Ten investing lessons learned (the hard way).
“Only a fool learns from his own mistakes. The wise man learns from the mistakes of others.”
—Otto von Bismarck
It’s late 1999. Technology investors are despondent as they parse their ravaged portfolios. The phone rings. It’s my father, a respected neurosurgeon, who has been eagerly anticipating a comfortable retirement. But something has happened. He tells me that he has been wiped out. He wants to know why. After all, he asked his advisor to position him very conservatively.
We found out—far too late—that 90% of his portfolio had been invested by his stockbroker in the infamous company Nortel. Ouch. The result has been very upsetting: despite working hard all his life, my dad has never traveled off this continent and is even reluctant to launder his clothes! This is because he is terrified he will run out of money. This disaster taught my family the first of many lessons.
Over the past 2 decades, David and I have been motivated students of the capital markets. We have been struck by how similar the practices of medicine and investing are, particularly in terms of the burgeoning importance of decision science. We have certainly made our share of mistakes and unforced errors.
We would like to share 10 lessons we have learned (mostly the hard way) in the hope that the reader might not stumble where we have. Don’t expect too much, though! It’s our consistent experience that most of us have to make our own mistakes: geniuses are truly rare.
- No one cares about your wealth as much as you do. Like a patient under general anesthesia, your financial position needs careful monitoring.
- Think about the downside risk first. In other words, before you go down the path of an intervention or investment, try to imagine what could go terribly wrong and how that might play out. Do you have an edge? Is the risk worth the benefit?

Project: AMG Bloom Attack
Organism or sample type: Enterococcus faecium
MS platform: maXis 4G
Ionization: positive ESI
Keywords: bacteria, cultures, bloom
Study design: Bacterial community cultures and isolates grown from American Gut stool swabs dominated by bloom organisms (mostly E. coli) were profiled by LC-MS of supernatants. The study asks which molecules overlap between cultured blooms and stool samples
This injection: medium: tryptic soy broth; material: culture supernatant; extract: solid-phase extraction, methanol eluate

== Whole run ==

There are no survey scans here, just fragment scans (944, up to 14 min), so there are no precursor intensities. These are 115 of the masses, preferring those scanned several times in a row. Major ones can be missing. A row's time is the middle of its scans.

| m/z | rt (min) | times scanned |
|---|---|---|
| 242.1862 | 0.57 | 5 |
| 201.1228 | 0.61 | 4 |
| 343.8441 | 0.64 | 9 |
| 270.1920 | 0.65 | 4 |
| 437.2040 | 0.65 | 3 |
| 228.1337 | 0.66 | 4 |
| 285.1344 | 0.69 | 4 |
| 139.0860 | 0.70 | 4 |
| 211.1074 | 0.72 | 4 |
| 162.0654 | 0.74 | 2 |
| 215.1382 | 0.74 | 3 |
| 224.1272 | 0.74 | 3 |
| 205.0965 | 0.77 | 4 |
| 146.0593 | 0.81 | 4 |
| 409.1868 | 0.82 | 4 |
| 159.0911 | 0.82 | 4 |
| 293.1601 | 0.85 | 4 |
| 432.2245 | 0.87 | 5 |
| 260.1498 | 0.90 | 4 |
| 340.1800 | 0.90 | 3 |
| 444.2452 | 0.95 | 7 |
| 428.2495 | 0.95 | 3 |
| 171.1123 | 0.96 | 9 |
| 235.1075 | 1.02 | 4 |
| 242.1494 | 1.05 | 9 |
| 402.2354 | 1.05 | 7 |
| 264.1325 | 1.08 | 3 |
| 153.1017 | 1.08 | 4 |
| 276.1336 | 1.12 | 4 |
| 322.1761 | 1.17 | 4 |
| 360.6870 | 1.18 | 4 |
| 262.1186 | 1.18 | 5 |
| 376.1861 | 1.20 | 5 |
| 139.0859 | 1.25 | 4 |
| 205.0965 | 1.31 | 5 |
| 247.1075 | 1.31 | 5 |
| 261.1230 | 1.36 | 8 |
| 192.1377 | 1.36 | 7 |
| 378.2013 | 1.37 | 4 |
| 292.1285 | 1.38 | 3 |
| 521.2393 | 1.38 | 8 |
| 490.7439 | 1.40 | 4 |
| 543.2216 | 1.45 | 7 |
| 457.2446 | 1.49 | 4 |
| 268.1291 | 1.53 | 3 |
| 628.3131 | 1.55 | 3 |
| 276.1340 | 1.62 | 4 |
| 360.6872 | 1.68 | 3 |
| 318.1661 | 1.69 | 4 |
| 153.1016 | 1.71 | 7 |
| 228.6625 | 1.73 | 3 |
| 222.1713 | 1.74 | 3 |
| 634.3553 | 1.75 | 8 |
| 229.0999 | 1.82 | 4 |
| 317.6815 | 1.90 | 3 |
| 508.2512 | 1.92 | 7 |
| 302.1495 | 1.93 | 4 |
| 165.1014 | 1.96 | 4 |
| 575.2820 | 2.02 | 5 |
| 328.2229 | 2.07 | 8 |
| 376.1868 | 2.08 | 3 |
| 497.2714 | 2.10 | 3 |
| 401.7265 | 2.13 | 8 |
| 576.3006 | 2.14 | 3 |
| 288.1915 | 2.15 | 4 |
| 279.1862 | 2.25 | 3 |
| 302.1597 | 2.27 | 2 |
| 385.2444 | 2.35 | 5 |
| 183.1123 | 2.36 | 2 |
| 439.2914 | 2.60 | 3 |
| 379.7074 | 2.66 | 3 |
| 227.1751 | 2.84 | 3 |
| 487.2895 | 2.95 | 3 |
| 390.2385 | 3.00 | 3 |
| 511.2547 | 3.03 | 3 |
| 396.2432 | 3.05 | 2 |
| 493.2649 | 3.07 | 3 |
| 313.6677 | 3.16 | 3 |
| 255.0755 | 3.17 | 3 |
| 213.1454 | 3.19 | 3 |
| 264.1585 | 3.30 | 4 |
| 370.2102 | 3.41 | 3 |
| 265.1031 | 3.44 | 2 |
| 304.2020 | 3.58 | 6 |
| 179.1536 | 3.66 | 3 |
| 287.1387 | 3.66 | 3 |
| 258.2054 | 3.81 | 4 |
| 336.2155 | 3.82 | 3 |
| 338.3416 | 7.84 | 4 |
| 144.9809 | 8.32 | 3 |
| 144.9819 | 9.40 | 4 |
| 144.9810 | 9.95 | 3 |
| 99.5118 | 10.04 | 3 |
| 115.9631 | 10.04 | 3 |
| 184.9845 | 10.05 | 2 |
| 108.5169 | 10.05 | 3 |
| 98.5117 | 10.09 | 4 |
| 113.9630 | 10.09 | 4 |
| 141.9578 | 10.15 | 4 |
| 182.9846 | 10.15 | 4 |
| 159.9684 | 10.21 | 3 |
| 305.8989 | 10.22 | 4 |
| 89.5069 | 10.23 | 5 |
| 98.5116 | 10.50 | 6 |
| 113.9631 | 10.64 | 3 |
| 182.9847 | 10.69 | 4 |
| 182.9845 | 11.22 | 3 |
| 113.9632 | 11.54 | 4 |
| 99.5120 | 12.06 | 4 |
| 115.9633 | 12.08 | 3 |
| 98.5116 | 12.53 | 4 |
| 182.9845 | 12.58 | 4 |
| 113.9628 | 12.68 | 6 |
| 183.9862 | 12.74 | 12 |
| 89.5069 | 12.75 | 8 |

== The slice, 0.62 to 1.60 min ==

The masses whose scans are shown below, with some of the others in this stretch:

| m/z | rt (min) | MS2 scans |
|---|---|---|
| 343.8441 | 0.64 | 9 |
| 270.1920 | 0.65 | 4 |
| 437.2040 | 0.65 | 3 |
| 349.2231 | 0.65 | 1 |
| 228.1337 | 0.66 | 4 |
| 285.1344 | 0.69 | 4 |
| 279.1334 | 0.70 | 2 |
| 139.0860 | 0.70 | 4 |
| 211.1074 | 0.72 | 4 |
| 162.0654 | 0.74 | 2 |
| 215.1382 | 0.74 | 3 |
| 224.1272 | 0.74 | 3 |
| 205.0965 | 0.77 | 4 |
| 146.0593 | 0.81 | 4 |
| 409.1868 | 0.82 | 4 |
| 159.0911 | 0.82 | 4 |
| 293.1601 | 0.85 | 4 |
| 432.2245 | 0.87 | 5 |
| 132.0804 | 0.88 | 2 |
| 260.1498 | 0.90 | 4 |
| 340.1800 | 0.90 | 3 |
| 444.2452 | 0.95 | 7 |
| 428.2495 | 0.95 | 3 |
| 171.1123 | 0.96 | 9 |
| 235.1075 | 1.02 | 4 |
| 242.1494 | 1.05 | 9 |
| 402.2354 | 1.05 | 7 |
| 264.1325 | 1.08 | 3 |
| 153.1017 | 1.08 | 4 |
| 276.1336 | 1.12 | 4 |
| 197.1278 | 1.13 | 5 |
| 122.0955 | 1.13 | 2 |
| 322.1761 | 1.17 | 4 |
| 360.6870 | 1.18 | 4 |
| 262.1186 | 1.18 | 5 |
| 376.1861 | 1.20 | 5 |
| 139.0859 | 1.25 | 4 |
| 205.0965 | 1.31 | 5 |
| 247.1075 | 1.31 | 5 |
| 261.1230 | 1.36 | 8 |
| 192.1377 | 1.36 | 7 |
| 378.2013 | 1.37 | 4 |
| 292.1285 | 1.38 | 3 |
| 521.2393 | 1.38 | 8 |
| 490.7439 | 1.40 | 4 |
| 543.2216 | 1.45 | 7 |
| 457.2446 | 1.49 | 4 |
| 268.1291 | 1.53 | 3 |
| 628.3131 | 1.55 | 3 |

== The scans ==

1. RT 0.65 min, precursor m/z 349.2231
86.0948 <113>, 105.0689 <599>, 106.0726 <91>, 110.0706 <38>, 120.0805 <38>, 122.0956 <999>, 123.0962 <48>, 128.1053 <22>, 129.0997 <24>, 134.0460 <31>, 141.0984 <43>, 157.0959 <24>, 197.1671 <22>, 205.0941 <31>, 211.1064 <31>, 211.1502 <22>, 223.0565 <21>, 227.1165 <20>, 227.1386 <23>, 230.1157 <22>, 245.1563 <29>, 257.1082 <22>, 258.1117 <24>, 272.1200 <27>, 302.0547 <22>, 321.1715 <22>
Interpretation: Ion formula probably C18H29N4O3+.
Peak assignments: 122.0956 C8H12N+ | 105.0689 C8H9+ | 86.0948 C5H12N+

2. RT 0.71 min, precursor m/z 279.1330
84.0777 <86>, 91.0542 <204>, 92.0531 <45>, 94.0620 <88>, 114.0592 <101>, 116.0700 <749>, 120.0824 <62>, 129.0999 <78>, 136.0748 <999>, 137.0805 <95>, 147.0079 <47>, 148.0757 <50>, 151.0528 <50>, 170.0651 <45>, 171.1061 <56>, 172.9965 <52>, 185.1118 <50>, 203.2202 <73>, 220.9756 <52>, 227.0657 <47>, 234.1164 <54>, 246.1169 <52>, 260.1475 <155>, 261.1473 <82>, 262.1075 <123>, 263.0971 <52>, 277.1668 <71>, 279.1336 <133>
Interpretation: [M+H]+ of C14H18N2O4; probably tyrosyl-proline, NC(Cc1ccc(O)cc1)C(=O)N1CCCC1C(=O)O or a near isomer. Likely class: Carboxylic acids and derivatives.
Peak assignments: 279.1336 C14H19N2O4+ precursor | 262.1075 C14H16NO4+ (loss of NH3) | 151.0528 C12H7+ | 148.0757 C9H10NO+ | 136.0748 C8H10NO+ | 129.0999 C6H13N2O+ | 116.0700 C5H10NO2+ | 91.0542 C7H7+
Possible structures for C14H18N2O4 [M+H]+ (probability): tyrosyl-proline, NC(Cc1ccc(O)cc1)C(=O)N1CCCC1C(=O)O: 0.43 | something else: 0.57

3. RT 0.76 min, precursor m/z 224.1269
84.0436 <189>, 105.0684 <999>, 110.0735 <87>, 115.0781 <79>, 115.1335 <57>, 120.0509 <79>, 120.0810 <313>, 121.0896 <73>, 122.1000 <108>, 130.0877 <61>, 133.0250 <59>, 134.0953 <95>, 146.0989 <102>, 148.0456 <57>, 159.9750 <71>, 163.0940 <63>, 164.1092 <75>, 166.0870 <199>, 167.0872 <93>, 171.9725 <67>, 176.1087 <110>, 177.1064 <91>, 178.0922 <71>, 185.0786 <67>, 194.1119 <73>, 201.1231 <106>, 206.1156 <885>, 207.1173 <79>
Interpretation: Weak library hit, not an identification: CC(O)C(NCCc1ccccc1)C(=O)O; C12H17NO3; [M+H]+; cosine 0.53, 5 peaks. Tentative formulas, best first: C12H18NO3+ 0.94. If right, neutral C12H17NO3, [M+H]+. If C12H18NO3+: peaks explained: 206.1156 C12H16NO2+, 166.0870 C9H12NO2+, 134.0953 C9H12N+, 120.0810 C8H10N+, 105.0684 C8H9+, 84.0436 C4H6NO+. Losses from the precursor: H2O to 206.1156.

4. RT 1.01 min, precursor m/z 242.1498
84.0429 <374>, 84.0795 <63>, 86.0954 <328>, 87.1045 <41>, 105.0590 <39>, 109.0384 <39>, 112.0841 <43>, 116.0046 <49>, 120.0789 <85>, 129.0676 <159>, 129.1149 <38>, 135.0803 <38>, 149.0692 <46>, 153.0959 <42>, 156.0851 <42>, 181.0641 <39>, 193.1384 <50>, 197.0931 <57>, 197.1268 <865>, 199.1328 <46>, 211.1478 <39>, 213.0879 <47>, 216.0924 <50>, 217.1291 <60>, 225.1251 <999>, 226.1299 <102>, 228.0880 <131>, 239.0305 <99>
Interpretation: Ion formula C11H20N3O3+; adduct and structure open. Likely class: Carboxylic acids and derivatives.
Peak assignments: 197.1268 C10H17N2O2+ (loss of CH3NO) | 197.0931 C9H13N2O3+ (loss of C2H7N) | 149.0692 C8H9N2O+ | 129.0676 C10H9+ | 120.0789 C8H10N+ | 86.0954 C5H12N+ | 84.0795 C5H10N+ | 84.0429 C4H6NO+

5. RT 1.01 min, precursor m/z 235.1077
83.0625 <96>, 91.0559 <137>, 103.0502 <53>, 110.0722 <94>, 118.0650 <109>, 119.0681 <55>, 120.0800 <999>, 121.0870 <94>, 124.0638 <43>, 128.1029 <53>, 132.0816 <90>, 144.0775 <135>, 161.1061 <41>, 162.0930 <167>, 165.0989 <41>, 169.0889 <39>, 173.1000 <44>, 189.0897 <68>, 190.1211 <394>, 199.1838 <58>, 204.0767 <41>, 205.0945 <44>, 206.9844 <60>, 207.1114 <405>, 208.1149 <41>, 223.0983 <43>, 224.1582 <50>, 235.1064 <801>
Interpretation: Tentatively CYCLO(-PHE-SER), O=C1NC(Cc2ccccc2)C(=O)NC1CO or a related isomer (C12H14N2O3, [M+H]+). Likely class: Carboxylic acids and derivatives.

- If it sounds too good to be true, it probably is. In the medical world, single-centre RCTs have often yielded impressive results that entice early adopters, only to be overturned by subsequent research. Financial opportunities are no different: the devil is in the fine print. Delve deep.
- Is there a margin of safety? Remember the idea of a therapeutic window in pharmacology? The larger the therapeutic window, the safer the drug. The margin of safety in finance is analogous: it’s a financial backstop of sorts.
- The tougher things get, the calmer you should be. The best investment opportunities occur during market panic. Similarly, the best clinicians are kind and empathetic, yet cool as a cucumber under pressure.
- The tougher things get, the more patient you should be. William Osler famously said, “What is patience but an equanimity which enables you to rise superior to the trials of life.” In markets, having a long-term focus is an enormous competitive advantage. The average investor’s holding period of a stock has dropped from 8 years in the 1960s to only 8 months in 2016!
- Simple is better than complicated. If you don’t understand it well enough to explain it to an 8-year-old, don’t do it.
- “You can’t make a good deal with a bad person.” A quote from Warren Buffett that applies to all avenues in life: integrity matters. A lot.
- Recognize your limitations.
- It’s actually true: money isn’t everything! Your most precious assets are your family, your health, and your time. Guard them, invest in them, and cherish them.
We think these lessons have made us much better doctors and investors.
Drs Porayko and Wingnean are founders of 3P Financial, a pension advisory company for professionals. They are also registered dealing agents for McElvaine Investment Management Ltd., a portfolio manager.
This article has been peer reviewed.
Dr Porayko is a consultant anesthesiologist and critical care physician practising in Victoria. Dr Wingnean is a family physician practising in Edmonton, Alberta. He is also a co-founder of The Osler Fund and was a senior biotechnology analyst with TD Securities.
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